Taxonomic Feminists | Process Break Down
“Taxonomic Feminists” is a look at ten different figures that played important roles in the first three waves of feminism. The title and aesthetics of the poster are inspired by punk aesthetic. The design of the piece was driven by my relationship to feminism and is reflected in everything from the layout, to the colours, to the aesthetic choices.
For my imagery, I decided against illustration to the likeness of these figures, and chose to use real images of them instead. By using real images of the ten figures, I provide viewers with the most accurate visual information of the figures discussed. I chose accurate representation because it is integral in helping people embrace diversity and have a better basis of understanding for people who are unlike themselves. I chose to make each image high contrast, black and white to create cohesion between each image, and to allow for easier contextualization of each element on a very busy page. In addition to the images, each wave of feminism has a specific background design that sits behind each figure to help with easier categorization of feminist by which wave she contributed most heavily to; these also help the portraits of the feminists pop out from the yellow background colour.
I drew heavily from punk aesthetics, as punk is well known for its rejection of mainstream ideals, political lyrics, and DIY workflow. Punk relates heavily to feminism in these regards: feminism is all about challenging long-accepted societal norms, being proactive, paying attention to and being critical of politics. I wanted the feel of this poster to draw from posters advertising punk shows, most of which have a collaged feel, DIY design and production, and rather chaotic impression. To reinforce the punk theme, I chose the title of the poster, Taxonomic Feminists, to feel like a punk band name. In addition, I added in supporting hand-drawn elements, like the background imagery and titles, to support the punk/collage/DIY aesthetic. These elements successfully support the style I was aiming to achieve, as well as help create a natural flow for the eye to follow.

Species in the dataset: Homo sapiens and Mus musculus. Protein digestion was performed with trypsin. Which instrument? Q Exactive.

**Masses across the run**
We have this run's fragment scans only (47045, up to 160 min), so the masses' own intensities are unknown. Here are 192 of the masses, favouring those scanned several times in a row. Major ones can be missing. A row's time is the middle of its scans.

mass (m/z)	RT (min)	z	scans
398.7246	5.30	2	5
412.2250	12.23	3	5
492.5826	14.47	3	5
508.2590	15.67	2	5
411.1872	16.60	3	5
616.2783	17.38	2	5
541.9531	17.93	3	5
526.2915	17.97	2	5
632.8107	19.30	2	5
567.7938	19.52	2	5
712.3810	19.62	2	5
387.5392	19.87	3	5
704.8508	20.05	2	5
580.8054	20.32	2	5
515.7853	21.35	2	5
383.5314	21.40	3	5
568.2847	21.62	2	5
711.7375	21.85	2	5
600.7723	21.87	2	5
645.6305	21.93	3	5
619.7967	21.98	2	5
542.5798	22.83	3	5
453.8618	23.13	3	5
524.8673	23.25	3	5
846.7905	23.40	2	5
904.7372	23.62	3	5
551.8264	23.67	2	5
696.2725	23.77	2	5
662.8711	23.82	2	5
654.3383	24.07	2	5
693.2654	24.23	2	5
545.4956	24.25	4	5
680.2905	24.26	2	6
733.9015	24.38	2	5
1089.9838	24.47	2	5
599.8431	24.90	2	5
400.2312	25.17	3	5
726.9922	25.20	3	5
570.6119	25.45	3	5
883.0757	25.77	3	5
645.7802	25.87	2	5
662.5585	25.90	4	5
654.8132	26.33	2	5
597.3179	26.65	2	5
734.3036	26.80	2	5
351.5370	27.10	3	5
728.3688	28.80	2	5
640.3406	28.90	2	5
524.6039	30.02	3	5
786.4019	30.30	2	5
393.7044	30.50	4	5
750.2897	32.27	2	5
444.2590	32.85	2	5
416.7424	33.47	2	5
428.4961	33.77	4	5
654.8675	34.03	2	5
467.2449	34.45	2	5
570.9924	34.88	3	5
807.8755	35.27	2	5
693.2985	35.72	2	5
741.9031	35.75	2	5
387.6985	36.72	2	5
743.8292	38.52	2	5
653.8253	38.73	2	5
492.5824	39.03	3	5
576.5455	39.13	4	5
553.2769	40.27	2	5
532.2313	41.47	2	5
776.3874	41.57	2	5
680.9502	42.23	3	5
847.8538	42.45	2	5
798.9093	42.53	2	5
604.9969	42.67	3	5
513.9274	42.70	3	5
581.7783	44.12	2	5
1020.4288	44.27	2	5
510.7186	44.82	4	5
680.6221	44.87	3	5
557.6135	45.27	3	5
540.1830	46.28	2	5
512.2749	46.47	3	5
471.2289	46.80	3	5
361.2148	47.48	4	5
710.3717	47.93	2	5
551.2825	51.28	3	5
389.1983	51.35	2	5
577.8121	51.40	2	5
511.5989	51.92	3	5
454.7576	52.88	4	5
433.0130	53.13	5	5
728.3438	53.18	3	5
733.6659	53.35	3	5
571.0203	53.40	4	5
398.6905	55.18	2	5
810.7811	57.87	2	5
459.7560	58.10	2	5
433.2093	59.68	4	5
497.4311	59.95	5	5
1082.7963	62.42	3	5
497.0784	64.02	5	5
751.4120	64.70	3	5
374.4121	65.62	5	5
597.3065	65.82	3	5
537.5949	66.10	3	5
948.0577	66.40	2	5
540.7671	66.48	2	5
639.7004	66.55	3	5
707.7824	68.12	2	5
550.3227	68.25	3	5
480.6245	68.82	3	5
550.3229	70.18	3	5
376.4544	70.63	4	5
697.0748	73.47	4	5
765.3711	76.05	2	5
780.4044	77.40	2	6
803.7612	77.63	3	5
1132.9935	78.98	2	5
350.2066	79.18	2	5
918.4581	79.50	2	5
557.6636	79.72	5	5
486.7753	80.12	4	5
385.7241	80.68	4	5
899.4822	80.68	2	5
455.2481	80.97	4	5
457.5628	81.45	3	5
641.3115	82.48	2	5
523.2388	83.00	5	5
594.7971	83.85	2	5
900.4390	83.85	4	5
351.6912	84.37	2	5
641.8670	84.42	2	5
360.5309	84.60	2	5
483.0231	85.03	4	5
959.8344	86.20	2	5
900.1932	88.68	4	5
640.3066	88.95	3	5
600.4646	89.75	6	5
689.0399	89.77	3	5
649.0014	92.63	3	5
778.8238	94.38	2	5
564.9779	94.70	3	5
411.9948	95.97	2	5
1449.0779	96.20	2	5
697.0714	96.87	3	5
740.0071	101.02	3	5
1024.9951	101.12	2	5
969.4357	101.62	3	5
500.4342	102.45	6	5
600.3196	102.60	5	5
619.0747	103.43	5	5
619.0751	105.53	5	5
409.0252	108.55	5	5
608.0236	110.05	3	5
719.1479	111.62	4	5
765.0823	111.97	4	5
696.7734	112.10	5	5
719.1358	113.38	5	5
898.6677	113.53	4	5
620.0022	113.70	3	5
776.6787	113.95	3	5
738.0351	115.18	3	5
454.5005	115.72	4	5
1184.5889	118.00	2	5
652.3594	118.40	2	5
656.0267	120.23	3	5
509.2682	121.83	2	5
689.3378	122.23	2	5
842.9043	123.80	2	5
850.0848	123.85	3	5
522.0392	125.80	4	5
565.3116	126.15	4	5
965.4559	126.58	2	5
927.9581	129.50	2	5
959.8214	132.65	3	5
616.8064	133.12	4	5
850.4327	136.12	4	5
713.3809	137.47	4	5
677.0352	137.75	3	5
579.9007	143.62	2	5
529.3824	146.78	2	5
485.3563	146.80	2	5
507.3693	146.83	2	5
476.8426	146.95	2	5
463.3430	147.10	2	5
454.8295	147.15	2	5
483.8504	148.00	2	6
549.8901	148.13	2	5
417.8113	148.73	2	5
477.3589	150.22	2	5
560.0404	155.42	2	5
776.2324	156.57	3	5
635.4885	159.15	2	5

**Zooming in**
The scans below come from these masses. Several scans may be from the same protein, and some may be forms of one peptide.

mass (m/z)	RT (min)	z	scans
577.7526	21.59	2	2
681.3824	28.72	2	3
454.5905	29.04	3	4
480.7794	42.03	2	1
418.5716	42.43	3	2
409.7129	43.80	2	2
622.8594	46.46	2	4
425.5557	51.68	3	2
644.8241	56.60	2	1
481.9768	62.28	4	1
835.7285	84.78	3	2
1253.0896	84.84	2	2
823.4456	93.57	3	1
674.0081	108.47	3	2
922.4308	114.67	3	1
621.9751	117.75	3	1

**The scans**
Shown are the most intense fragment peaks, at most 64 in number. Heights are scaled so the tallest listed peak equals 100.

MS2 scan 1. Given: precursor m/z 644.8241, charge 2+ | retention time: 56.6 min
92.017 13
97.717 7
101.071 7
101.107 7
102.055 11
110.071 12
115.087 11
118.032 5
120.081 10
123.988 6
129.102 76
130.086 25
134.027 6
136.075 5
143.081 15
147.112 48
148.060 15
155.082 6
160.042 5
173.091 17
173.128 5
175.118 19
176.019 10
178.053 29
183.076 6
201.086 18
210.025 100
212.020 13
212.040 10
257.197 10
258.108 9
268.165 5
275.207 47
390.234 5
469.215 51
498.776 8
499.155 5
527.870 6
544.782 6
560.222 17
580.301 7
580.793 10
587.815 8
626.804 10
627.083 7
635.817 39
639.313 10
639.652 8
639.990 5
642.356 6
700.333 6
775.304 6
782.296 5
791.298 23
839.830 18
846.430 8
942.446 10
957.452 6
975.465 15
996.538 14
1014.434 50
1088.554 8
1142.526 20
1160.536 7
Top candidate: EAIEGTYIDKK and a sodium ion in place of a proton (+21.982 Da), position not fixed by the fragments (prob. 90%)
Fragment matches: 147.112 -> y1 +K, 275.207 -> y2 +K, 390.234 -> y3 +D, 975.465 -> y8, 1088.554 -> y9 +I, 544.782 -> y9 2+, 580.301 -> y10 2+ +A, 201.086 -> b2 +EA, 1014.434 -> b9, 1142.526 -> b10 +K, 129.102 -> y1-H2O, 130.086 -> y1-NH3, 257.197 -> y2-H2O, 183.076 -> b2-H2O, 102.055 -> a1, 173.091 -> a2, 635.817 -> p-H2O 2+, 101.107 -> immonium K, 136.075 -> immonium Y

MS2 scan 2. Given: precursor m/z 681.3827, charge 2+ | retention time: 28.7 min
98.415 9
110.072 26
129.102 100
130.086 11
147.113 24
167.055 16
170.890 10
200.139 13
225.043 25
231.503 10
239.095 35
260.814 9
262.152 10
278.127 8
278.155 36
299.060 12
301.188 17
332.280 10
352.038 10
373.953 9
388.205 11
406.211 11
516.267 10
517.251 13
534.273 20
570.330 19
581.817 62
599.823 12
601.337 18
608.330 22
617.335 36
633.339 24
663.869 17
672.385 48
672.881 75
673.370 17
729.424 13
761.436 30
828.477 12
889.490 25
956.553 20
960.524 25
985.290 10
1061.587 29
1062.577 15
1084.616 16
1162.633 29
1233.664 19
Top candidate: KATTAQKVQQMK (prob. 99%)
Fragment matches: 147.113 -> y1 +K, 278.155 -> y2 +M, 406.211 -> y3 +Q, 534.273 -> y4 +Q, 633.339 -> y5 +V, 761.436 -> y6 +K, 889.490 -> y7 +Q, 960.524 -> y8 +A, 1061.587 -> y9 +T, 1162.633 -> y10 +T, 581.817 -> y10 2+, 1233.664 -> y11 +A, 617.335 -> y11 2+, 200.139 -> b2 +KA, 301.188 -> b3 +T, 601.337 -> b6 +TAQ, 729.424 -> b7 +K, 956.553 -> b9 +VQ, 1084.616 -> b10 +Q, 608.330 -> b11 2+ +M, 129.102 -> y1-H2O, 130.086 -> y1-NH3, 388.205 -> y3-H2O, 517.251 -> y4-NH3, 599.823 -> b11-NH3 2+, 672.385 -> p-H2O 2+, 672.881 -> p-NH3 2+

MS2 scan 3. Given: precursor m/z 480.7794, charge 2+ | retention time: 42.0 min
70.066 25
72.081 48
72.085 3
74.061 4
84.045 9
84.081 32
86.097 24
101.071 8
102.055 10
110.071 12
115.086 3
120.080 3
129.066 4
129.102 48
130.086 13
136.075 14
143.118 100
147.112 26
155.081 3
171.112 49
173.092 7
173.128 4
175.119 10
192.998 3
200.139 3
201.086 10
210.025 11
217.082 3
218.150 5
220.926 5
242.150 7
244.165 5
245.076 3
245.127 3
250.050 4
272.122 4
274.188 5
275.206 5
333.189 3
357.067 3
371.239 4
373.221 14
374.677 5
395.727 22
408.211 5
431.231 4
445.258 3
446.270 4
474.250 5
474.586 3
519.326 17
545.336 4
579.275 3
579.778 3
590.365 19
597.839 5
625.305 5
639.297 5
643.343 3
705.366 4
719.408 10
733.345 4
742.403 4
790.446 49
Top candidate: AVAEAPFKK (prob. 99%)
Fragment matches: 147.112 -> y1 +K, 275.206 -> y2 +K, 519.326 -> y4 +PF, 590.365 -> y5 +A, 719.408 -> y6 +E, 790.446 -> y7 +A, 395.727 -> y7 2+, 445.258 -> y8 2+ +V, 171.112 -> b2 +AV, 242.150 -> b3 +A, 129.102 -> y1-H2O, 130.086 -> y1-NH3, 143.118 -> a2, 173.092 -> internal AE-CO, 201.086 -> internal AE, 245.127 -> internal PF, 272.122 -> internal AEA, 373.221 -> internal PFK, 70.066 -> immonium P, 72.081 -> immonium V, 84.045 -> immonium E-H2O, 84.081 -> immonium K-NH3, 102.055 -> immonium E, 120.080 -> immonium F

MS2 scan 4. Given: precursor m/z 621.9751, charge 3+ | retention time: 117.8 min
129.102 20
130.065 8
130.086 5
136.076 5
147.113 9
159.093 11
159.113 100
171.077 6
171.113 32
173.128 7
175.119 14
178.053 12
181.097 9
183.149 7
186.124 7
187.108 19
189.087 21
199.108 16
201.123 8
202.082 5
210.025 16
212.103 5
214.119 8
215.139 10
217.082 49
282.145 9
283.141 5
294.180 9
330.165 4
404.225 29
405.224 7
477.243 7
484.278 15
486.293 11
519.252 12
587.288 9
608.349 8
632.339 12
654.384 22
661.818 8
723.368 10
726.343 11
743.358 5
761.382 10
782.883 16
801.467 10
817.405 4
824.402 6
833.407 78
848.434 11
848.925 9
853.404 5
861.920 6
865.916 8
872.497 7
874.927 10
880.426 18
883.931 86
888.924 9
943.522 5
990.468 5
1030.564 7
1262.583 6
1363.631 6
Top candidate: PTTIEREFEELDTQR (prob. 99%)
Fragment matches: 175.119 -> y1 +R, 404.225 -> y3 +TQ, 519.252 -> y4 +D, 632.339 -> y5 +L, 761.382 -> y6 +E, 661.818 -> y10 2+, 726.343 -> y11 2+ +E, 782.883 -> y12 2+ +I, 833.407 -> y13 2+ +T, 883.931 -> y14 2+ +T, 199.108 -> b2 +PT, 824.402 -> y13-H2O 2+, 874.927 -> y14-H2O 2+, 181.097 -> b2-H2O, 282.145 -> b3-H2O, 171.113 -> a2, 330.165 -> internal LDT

I ended up landing on a golden yellow background because of its historical association with feminism. The use of gold in the feminist movement began in 1867 with Elizabeth Cady Stanton and Susan B. Anthony in Kansas; they chose gold because Kansas’ state symbol was the sunflower, and it signified enlightenment — a goal of feminism at the time. This expanded out into gold pins, ribbons, sashes, roses, and in 1916 an event known as “The Golden Lane.” The Golden Lane was a line of women staged at a Democratic convention, all dressed in gold to give feminists a presence. I felt that was a significant colour to the cause, and knew including it as the background colour of this piece was important to tying it closely to the feminist movement.
Concept one referenced photo collage-style artists and Dada, to an extent. I looked to artists like Hannah Hoch and John Baldessari for inspiration. This direction felt appropriate because of its craft-like approach, and craft is frequently looked at as a “woman’s” medium. I was hoping to reclaim craft by creating a bold poster that incorporates strong feminists using craft and collage techniques. This is the direction I ultimately pursued. From here, it evolved and morphed from emphasizing the ideology that craft as a woman’s medium, and toward a punk-inspired poster. Though the poster kept some of the “feminine” flair from early iterations, it took a grittier turn.
Concept two looked to constructivism as a movement for inspiration. To tie it in with the idea of feminism, I related it to Rosie the Riveter, the concept of art being used for social practice, and the “call to action” inspired by constructivism’s role in World War II propaganda posters.
Concept three was a simpler, more illustrative-focused option where each figure was represented through a simple, stylized illustration. For the layout, I wanted it to appear as a storybook flowchart, with each wave of feminism flowing into the next. I ultimately didn’t choose this route because I felt it may become too complex for the scope of the project.